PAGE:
Anger at ship scuttling

Anger at ship scuttling

By Ben Courtice

HOBART — The wreck of the BHP ship Iron Baron on July 10, and the resultant slick of 300 tonnes of fuel oil off the north coast of Tasmania, is one the state's worst environmental disasters. An estimated 4000 fairy penguins, among other species, have died in the slick.

BHP decided to scuttle the ship at a site east of Flinders Island in 4000 metres of water, despite worries that the rough waters would cause it to break up before reaching the spot.

The federal Environmental Protection Agency stipulated that it must be free of any oil, grease, solvents, paint or other chemicals before being sunk. As it was towed toward its grave on July 27, it left a trail of oil 10 kilometres long. According to the Tasmanian Conservation Trust (TCT), the ship still contained over 100 tonnes of oil.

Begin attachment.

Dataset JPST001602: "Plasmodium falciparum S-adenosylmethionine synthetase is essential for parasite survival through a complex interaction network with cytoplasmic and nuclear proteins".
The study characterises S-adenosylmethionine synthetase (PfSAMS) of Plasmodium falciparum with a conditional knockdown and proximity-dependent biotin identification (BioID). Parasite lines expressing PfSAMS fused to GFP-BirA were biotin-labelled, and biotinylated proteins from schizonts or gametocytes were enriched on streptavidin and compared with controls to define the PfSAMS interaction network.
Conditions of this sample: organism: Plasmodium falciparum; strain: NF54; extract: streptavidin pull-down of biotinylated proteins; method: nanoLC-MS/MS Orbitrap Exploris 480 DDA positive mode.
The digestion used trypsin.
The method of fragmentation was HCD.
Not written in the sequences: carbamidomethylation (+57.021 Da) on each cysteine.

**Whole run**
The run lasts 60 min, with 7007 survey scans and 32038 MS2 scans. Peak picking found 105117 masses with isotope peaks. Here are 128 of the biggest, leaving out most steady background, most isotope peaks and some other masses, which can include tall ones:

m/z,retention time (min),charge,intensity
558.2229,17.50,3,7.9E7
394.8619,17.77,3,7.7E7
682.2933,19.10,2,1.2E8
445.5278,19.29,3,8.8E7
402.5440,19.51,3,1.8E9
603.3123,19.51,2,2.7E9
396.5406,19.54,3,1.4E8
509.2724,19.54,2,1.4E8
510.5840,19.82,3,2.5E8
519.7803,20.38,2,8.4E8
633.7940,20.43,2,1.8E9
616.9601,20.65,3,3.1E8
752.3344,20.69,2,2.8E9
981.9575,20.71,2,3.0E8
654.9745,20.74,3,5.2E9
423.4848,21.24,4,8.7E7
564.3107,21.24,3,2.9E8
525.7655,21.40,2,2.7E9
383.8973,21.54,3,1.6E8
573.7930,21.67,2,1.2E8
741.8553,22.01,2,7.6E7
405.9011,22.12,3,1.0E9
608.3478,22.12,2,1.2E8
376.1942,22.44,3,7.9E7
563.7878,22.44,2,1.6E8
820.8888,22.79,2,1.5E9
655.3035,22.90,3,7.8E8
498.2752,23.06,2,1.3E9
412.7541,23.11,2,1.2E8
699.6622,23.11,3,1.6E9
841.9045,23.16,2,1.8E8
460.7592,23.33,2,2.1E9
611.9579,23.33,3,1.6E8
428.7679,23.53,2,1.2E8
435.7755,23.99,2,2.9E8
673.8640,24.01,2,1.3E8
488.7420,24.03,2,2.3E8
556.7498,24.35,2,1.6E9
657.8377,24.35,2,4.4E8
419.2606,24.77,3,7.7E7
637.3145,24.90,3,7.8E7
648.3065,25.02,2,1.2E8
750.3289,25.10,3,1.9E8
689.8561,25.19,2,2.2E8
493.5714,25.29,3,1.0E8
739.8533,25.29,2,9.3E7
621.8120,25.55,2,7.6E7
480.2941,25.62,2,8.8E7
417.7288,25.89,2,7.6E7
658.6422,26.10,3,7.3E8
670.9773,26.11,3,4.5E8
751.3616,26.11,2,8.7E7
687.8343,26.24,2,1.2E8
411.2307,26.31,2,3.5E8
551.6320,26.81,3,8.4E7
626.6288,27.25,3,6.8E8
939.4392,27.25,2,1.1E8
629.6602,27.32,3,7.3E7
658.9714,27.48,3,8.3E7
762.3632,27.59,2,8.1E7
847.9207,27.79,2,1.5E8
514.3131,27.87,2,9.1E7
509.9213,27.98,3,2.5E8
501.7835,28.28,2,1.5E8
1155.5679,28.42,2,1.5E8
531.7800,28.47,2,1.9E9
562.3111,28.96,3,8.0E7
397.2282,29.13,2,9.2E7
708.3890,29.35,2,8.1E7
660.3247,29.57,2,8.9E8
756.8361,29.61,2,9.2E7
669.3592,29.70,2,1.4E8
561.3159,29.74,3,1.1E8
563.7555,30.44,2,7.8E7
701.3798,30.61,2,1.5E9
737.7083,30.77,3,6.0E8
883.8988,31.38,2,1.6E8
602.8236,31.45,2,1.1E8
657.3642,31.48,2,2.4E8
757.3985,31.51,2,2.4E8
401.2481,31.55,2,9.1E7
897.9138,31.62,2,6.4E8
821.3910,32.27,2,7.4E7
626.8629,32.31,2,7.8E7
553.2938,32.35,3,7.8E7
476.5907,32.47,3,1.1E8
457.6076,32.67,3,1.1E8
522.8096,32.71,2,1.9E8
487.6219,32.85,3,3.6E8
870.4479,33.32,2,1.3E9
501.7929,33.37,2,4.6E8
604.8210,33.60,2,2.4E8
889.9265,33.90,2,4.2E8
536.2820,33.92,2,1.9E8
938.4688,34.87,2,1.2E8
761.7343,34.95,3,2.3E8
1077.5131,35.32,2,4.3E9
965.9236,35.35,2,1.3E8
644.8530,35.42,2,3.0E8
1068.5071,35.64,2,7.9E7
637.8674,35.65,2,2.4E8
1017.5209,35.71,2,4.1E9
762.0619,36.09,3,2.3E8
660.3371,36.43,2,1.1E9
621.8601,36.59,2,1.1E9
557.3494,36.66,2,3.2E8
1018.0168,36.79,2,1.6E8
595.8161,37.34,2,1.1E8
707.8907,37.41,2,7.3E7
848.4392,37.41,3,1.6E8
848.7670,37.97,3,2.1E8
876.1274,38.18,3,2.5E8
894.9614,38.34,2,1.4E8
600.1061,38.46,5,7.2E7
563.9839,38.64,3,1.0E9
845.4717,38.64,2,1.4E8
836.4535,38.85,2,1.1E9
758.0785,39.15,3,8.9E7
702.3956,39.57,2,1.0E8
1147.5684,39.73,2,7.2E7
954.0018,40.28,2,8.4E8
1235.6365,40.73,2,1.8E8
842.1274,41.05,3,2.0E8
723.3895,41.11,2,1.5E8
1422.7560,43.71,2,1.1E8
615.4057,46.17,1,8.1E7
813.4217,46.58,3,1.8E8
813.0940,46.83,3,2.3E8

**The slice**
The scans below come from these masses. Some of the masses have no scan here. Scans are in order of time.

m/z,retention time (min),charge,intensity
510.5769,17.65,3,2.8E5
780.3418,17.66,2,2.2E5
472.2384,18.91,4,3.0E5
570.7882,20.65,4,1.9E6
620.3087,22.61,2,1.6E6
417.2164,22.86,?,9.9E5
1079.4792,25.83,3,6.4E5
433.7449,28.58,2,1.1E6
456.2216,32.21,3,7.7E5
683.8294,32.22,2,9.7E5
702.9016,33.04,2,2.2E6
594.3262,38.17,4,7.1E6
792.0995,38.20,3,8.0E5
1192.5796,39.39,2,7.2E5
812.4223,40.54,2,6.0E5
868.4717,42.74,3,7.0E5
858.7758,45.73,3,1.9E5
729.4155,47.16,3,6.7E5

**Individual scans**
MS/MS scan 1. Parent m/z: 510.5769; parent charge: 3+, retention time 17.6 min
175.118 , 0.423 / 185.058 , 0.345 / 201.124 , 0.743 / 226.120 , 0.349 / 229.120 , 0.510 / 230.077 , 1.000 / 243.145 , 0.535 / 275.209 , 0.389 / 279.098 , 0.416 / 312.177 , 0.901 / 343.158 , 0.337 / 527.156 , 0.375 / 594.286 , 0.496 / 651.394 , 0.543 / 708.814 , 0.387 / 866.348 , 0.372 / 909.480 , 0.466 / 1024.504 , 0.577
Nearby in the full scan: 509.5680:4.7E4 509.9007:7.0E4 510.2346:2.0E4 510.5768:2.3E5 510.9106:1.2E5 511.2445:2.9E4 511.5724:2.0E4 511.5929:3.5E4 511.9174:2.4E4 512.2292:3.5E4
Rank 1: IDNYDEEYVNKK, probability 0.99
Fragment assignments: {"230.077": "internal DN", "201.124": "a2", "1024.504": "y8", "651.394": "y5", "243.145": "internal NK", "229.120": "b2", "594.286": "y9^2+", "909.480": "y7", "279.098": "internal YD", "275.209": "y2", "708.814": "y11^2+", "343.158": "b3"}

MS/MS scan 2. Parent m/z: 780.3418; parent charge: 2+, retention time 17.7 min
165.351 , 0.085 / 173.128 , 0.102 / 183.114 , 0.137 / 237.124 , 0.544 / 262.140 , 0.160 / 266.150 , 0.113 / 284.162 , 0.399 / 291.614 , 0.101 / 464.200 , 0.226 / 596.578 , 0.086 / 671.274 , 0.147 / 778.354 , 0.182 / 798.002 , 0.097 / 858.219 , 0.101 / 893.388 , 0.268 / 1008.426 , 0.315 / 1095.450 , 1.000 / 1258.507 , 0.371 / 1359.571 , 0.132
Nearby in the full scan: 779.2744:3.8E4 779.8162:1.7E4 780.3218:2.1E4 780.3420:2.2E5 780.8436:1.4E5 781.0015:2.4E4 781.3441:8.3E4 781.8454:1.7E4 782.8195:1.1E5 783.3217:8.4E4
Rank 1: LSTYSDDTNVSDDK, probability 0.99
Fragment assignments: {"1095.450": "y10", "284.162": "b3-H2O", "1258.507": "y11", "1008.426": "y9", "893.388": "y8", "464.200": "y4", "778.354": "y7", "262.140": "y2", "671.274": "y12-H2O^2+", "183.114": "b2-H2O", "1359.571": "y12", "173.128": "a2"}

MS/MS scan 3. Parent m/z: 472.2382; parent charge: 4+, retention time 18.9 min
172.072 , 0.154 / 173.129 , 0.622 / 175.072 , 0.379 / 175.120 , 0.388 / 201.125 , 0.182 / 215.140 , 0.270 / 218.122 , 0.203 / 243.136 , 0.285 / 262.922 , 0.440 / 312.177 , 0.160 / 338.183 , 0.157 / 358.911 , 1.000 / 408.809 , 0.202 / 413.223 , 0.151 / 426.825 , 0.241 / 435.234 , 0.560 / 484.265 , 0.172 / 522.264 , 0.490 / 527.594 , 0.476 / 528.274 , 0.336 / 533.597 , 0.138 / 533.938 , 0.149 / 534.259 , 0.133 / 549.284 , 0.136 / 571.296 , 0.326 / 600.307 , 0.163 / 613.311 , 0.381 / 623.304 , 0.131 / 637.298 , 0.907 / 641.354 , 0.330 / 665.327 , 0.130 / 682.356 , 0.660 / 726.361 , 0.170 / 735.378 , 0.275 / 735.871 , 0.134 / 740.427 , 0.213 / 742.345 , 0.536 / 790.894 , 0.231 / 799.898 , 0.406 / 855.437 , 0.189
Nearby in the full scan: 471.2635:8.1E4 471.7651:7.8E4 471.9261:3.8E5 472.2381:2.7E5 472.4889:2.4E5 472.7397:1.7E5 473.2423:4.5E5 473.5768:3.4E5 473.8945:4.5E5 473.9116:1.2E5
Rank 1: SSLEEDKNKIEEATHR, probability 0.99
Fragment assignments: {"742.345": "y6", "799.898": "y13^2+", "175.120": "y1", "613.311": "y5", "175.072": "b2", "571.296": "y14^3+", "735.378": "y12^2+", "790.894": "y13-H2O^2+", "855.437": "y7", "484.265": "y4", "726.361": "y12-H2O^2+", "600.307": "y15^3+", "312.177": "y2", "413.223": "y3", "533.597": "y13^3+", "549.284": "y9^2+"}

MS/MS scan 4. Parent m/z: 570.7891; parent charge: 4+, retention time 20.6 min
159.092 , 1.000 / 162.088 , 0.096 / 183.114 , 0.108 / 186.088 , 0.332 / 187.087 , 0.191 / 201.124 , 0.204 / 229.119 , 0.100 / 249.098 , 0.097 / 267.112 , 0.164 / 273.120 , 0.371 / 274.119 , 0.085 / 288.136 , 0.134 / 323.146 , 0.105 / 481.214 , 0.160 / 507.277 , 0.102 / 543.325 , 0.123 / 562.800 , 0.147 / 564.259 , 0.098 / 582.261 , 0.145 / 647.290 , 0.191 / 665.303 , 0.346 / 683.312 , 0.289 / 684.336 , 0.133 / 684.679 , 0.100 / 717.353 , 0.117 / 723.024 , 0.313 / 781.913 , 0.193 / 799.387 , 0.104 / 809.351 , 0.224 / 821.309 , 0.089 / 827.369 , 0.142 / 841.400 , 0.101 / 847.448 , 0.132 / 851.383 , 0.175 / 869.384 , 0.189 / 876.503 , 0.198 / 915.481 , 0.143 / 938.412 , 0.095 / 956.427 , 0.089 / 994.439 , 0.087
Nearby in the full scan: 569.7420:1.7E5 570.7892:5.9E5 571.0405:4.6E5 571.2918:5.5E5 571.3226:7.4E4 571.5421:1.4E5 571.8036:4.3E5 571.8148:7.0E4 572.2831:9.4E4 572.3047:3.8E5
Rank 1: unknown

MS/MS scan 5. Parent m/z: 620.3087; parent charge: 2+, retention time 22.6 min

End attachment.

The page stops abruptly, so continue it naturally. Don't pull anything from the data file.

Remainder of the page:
"When a ship is damaged, the first priority should be to protect the environment. The objective of the salvage should be to remove any dangerous contaminants in the cargo or oil, not salvage the ship", said Suzy Manigan, TCT nature conservation coordinator. The TCT has pointed out the risks to seal colonies and migratory whales in the area.

The Cape Barren Islands Aboriginal community condemned the decision to scuttle the ship, made without consulting them. They fear that their beaches and fishing areas will be polluted by oil.

Greenpeace spokesperson Denise Boyd said, "If the [national plan to combat pollution of the sea by oil] and Australia's largest company, BHP, are unable to handle a 400 tonne spill, how will they cope with a major spill in areas like the Barrier Reef ... which bulk tankers traverse regularly?".